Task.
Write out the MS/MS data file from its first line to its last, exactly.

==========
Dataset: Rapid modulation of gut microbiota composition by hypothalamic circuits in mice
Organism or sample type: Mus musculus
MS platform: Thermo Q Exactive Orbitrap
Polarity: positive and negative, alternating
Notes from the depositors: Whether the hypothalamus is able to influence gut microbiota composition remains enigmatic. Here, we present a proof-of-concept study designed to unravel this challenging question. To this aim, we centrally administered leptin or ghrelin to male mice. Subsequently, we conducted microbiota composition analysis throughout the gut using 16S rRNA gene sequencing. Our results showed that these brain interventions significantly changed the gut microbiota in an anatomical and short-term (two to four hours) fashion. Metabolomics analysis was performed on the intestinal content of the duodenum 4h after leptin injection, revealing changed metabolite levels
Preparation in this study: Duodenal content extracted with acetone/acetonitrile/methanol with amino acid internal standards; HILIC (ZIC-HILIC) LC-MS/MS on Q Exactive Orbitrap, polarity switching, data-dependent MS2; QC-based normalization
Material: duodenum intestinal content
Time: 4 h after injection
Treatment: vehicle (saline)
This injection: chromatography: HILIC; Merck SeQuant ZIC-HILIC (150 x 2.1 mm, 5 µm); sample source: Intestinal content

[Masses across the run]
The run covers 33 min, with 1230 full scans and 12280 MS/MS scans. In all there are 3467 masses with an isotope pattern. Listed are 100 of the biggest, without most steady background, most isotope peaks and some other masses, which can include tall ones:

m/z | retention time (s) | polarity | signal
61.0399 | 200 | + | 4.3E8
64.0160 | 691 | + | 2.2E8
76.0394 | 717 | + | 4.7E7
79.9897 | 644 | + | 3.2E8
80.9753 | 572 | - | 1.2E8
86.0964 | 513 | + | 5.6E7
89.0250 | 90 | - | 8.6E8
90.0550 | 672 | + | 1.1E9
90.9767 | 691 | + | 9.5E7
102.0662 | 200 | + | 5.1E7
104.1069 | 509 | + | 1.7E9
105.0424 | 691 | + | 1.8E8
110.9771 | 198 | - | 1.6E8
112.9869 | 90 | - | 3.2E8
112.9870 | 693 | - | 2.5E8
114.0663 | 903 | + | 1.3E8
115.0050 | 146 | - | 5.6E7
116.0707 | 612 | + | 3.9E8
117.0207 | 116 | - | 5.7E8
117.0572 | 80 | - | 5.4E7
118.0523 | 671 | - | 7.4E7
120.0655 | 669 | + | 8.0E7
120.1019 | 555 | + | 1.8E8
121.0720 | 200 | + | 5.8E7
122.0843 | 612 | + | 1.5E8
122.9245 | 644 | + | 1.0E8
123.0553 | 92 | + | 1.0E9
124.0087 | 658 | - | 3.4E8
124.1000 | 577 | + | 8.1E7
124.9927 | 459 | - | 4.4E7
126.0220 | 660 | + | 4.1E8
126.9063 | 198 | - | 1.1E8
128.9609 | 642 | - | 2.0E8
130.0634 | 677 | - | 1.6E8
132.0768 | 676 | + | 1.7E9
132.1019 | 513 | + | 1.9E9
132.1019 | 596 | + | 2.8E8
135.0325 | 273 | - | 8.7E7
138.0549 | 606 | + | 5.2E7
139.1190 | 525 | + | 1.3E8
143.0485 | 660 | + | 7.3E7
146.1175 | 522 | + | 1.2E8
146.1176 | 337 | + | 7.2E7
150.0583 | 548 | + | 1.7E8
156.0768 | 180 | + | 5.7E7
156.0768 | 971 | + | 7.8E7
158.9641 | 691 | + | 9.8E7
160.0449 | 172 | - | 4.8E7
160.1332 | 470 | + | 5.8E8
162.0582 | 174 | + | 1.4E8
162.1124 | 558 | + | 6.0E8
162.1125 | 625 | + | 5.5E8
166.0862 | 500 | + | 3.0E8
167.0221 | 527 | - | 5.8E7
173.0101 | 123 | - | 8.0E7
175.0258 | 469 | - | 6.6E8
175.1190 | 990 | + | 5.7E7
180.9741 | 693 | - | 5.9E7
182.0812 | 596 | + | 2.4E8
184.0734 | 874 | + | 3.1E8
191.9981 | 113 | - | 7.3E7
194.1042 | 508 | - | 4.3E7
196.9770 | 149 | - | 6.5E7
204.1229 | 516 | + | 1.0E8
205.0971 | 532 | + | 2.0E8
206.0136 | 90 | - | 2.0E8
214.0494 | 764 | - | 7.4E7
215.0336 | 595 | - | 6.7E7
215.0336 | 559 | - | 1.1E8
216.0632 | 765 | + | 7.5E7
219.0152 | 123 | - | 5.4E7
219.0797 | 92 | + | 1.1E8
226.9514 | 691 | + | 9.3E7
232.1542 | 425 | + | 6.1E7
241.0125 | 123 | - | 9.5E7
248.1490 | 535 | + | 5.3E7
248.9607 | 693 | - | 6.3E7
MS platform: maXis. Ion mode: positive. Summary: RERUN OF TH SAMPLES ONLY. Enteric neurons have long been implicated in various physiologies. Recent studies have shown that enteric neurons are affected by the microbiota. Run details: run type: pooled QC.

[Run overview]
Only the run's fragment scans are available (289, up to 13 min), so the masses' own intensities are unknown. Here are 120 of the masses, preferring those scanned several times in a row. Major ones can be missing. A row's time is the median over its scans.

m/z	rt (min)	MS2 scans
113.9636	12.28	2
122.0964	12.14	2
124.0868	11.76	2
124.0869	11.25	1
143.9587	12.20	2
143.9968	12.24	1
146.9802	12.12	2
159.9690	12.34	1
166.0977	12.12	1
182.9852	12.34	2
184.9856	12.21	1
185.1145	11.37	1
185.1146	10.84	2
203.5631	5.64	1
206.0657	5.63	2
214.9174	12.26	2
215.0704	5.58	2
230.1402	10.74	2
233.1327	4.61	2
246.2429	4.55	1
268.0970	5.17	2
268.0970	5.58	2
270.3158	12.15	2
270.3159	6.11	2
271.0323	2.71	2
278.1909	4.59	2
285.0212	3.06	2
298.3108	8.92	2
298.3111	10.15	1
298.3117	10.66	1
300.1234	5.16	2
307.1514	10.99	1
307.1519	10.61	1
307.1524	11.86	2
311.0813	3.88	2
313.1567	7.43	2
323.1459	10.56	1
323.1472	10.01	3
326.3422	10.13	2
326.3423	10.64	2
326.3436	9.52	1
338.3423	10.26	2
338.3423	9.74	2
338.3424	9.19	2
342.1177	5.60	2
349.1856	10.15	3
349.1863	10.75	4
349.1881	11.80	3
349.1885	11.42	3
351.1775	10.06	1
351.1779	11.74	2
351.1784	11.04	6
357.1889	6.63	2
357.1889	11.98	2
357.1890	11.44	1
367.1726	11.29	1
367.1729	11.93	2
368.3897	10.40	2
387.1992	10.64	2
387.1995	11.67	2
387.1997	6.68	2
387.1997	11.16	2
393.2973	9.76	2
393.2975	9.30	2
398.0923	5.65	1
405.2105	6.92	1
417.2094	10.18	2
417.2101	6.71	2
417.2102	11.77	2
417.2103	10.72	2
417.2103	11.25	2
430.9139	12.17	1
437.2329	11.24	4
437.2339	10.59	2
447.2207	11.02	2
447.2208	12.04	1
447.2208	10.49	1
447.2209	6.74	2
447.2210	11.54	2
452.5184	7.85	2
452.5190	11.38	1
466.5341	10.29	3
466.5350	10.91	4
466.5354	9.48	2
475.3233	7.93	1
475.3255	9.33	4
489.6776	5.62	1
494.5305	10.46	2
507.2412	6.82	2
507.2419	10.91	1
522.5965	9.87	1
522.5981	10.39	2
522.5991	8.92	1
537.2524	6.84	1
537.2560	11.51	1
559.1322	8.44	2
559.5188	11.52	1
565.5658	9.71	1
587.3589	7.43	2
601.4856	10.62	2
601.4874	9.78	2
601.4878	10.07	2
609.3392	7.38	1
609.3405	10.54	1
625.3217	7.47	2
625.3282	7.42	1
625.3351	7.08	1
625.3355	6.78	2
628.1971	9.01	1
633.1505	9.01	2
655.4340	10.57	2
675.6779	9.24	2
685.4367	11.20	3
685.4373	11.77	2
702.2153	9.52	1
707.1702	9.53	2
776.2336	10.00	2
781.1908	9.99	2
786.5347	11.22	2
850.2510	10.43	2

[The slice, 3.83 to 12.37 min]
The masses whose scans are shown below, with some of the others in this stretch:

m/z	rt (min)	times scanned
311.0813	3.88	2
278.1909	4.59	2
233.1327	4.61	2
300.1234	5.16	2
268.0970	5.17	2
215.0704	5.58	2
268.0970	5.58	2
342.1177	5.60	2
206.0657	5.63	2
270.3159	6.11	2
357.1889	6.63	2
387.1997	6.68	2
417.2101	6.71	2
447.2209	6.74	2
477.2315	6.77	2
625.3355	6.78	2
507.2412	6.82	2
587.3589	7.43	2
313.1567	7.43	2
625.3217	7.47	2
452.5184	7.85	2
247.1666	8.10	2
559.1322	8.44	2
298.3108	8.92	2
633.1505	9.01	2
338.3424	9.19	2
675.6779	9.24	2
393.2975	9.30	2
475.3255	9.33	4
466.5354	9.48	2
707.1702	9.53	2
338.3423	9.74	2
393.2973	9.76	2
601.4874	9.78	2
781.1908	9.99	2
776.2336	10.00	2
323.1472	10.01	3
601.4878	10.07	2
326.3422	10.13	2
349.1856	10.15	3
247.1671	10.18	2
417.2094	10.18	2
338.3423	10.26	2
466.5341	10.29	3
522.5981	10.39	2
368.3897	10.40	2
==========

Dataset: Rapid modulation of gut microbiota composition by hypothalamic circuits in mice
Organism or sample type: Mus musculus
MS platform: Thermo Q Exactive Orbitrap
Polarity: positive and negative, alternating
Notes from the depositors: Whether the hypothalamus is able to influence gut microbiota composition remains enigmatic. Here, we present a proof-of-concept study designed to unravel this challenging question. To this aim, we centrally administered leptin or ghrelin to male mice. Subsequently, we conducted microbiota composition analysis throughout the gut using 16S rRNA gene sequencing. Our results showed that these brain interventions significantly changed the gut microbiota in an anatomical and short-term (two to four hours) fashion. Metabolomics analysis was performed on the intestinal content of the duodenum 4h after leptin injection, revealing changed metabolite levels
Preparation in this study: Duodenal content extracted with acetone/acetonitrile/methanol with amino acid internal standards; HILIC (ZIC-HILIC) LC-MS/MS on Q Exactive Orbitrap, polarity switching, data-dependent MS2; QC-based normalization
Material: duodenum intestinal content
Time: 4 h after injection
Treatment: vehicle (saline)
This injection: chromatography: HILIC; Merck SeQuant ZIC-HILIC (150 x 2.1 mm, 5 µm); sample source: Intestinal content

[Masses across the run]
The run covers 33 min, with 1230 full scans and 12280 MS/MS scans. In all there are 3467 masses with an isotope pattern. Listed are 100 of the biggest, without most steady background, most isotope peaks and some other masses, which can include tall ones:

m/z | retention time (s) | polarity | signal
61.0399 | 200 | + | 4.3E8
64.0160 | 691 | + | 2.2E8
76.0394 | 717 | + | 4.7E7
79.9897 | 644 | + | 3.2E8
80.9753 | 572 | - | 1.2E8
86.0964 | 513 | + | 5.6E7
89.0250 | 90 | - | 8.6E8
90.0550 | 672 | + | 1.1E9
90.9767 | 691 | + | 9.5E7
102.0662 | 200 | + | 5.1E7
104.1069 | 509 | + | 1.7E9
105.0424 | 691 | + | 1.8E8
110.9771 | 198 | - | 1.6E8
112.9869 | 90 | - | 3.2E8
112.9870 | 693 | - | 2.5E8
114.0663 | 903 | + | 1.3E8
115.0050 | 146 | - | 5.6E7
116.0707 | 612 | + | 3.9E8
117.0207 | 116 | - | 5.7E8
117.0572 | 80 | - | 5.4E7
118.0523 | 671 | - | 7.4E7
120.0655 | 669 | + | 8.0E7
120.1019 | 555 | + | 1.8E8
121.0720 | 200 | + | 5.8E7
122.0843 | 612 | + | 1.5E8
122.9245 | 644 | + | 1.0E8
123.0553 | 92 | + | 1.0E9
124.0087 | 658 | - | 3.4E8
124.1000 | 577 | + | 8.1E7
124.9927 | 459 | - | 4.4E7
126.0220 | 660 | + | 4.1E8
126.9063 | 198 | - | 1.1E8
128.9609 | 642 | - | 2.0E8
130.0634 | 677 | - | 1.6E8
132.0768 | 676 | + | 1.7E9
132.1019 | 513 | + | 1.9E9
132.1019 | 596 | + | 2.8E8
135.0325 | 273 | - | 8.7E7
138.0549 | 606 | + | 5.2E7
139.1190 | 525 | + | 1.3E8
143.0485 | 660 | + | 7.3E7
146.1175 | 522 | + | 1.2E8
146.1176 | 337 | + | 7.2E7
150.0583 | 548 | + | 1.7E8
156.0768 | 180 | + | 5.7E7
156.0768 | 971 | + | 7.8E7
158.9641 | 691 | + | 9.8E7
160.0449 | 172 | - | 4.8E7
160.1332 | 470 | + | 5.8E8
162.0582 | 174 | + | 1.4E8
162.1124 | 558 | + | 6.0E8
162.1125 | 625 | + | 5.5E8
166.0862 | 500 | + | 3.0E8
167.0221 | 527 | - | 5.8E7
173.0101 | 123 | - | 8.0E7
175.0258 | 469 | - | 6.6E8
175.1190 | 990 | + | 5.7E7
180.9741 | 693 | - | 5.9E7
182.0812 | 596 | + | 2.4E8
184.0734 | 874 | + | 3.1E8
191.9981 | 113 | - | 7.3E7
194.1042 | 508 | - | 4.3E7
196.9770 | 149 | - | 6.5E7
204.1229 | 516 | + | 1.0E8
205.0971 | 532 | + | 2.0E8
206.0136 | 90 | - | 2.0E8
214.0494 | 764 | - | 7.4E7
215.0336 | 595 | - | 6.7E7
215.0336 | 559 | - | 1.1E8
216.0632 | 765 | + | 7.5E7
219.0152 | 123 | - | 5.4E7
219.0797 | 92 | + | 1.1E8
226.9514 | 691 | + | 9.3E7
232.1542 | 425 | + | 6.1E7
241.0125 | 123 | - | 9.5E7
248.1490 | 535 | + | 5.3E7
248.9607 | 693 | - | 6.3E7
MS platform: maXis. Ion mode: positive. Summary: RERUN OF TH SAMPLES ONLY. Enteric neurons have long been implicated in various physiologies. Recent studies have shown that enteric neurons are affected by the microbiota. Run details: run type: pooled QC.

[Run overview]
Only the run's fragment scans are available (289, up to 13 min), so the masses' own intensities are unknown. Here are 120 of the masses, preferring those scanned several times in a row. Major ones can be missing. A row's time is the median over its scans.

m/z	rt (min)	MS2 scans
113.9636	12.28	2
122.0964	12.14	2
124.0868	11.76	2
124.0869	11.25	1
143.9587	12.20	2
143.9968	12.24	1
146.9802	12.12	2
159.9690	12.34	1
166.0977	12.12	1
182.9852	12.34	2
184.9856	12.21	1
185.1145	11.37	1
185.1146	10.84	2
203.5631	5.64	1
206.0657	5.63	2
214.9174	12.26	2
215.0704	5.58	2
230.1402	10.74	2
233.1327	4.61	2
246.2429	4.55	1
268.0970	5.17	2
268.0970	5.58	2
270.3158	12.15	2
270.3159	6.11	2
271.0323	2.71	2
278.1909	4.59	2
285.0212	3.06	2
298.3108	8.92	2
298.3111	10.15	1
298.3117	10.66	1
300.1234	5.16	2
307.1514	10.99	1
307.1519	10.61	1
307.1524	11.86	2
311.0813	3.88	2
313.1567	7.43	2
323.1459	10.56	1
323.1472	10.01	3
326.3422	10.13	2
326.3423	10.64	2
326.3436	9.52	1
338.3423	10.26	2
338.3423	9.74	2
338.3424	9.19	2
342.1177	5.60	2
349.1856	10.15	3
349.1863	10.75	4
349.1881	11.80	3
349.1885	11.42	3
351.1775	10.06	1
351.1779	11.74	2
351.1784	11.04	6
357.1889	6.63	2
357.1889	11.98	2
357.1890	11.44	1
367.1726	11.29	1
367.1729	11.93	2
368.3897	10.40	2
387.1992	10.64	2
387.1995	11.67	2
387.1997	6.68	2
387.1997	11.16	2
393.2973	9.76	2
393.2975	9.30	2
398.0923	5.65	1
405.2105	6.92	1
417.2094	10.18	2
417.2101	6.71	2
417.2102	11.77	2
417.2103	10.72	2
417.2103	11.25	2
430.9139	12.17	1
437.2329	11.24	4
437.2339	10.59	2
447.2207	11.02	2
447.2208	12.04	1
447.2208	10.49	1
447.2209	6.74	2
447.2210	11.54	2
452.5184	7.85	2
452.5190	11.38	1
466.5341	10.29	3
466.5350	10.91	4
466.5354	9.48	2
475.3233	7.93	1
475.3255	9.33	4
489.6776	5.62	1
494.5305	10.46	2
507.2412	6.82	2
507.2419	10.91	1
522.5965	9.87	1
522.5981	10.39	2
522.5991	8.92	1
537.2524	6.84	1
537.2560	11.51	1
559.1322	8.44	2
559.5188	11.52	1
565.5658	9.71	1
587.3589	7.43	2
601.4856	10.62	2
601.4874	9.78	2
601.4878	10.07	2
609.3392	7.38	1
609.3405	10.54	1
625.3217	7.47	2
625.3282	7.42	1
625.3351	7.08	1
625.3355	6.78	2
628.1971	9.01	1
633.1505	9.01	2
655.4340	10.57	2
675.6779	9.24	2
685.4367	11.20	3
685.4373	11.77	2
702.2153	9.52	1
707.1702	9.53	2
776.2336	10.00	2
781.1908	9.99	2
786.5347	11.22	2
850.2510	10.43	2

[The slice, 3.83 to 12.37 min]
The masses whose scans are shown below, with some of the others in this stretch:

m/z	rt (min)	times scanned
311.0813	3.88	2
278.1909	4.59	2
233.1327	4.61	2
300.1234	5.16	2
268.0970	5.17	2
215.0704	5.58	2
268.0970	5.58	2
342.1177	5.60	2
206.0657	5.63	2
270.3159	6.11	2
357.1889	6.63	2
387.1997	6.68	2
417.2101	6.71	2
447.2209	6.74	2
477.2315	6.77	2
625.3355	6.78	2
507.2412	6.82	2
587.3589	7.43	2
313.1567	7.43	2
625.3217	7.47	2
452.5184	7.85	2
247.1666	8.10	2
559.1322	8.44	2
298.3108	8.92	2
633.1505	9.01	2
338.3424	9.19	2
675.6779	9.24	2
393.2975	9.30	2
475.3255	9.33	4
466.5354	9.48	2
707.1702	9.53	2
338.3423	9.74	2
393.2973	9.76	2
601.4874	9.78	2
781.1908	9.99	2
776.2336	10.00	2
323.1472	10.01	3
601.4878	10.07	2
326.3422	10.13	2
349.1856	10.15	3
247.1671	10.18	2
417.2094	10.18	2
338.3423	10.26	2
466.5341	10.29	3
522.5981	10.39	2
368.3897	10.40	2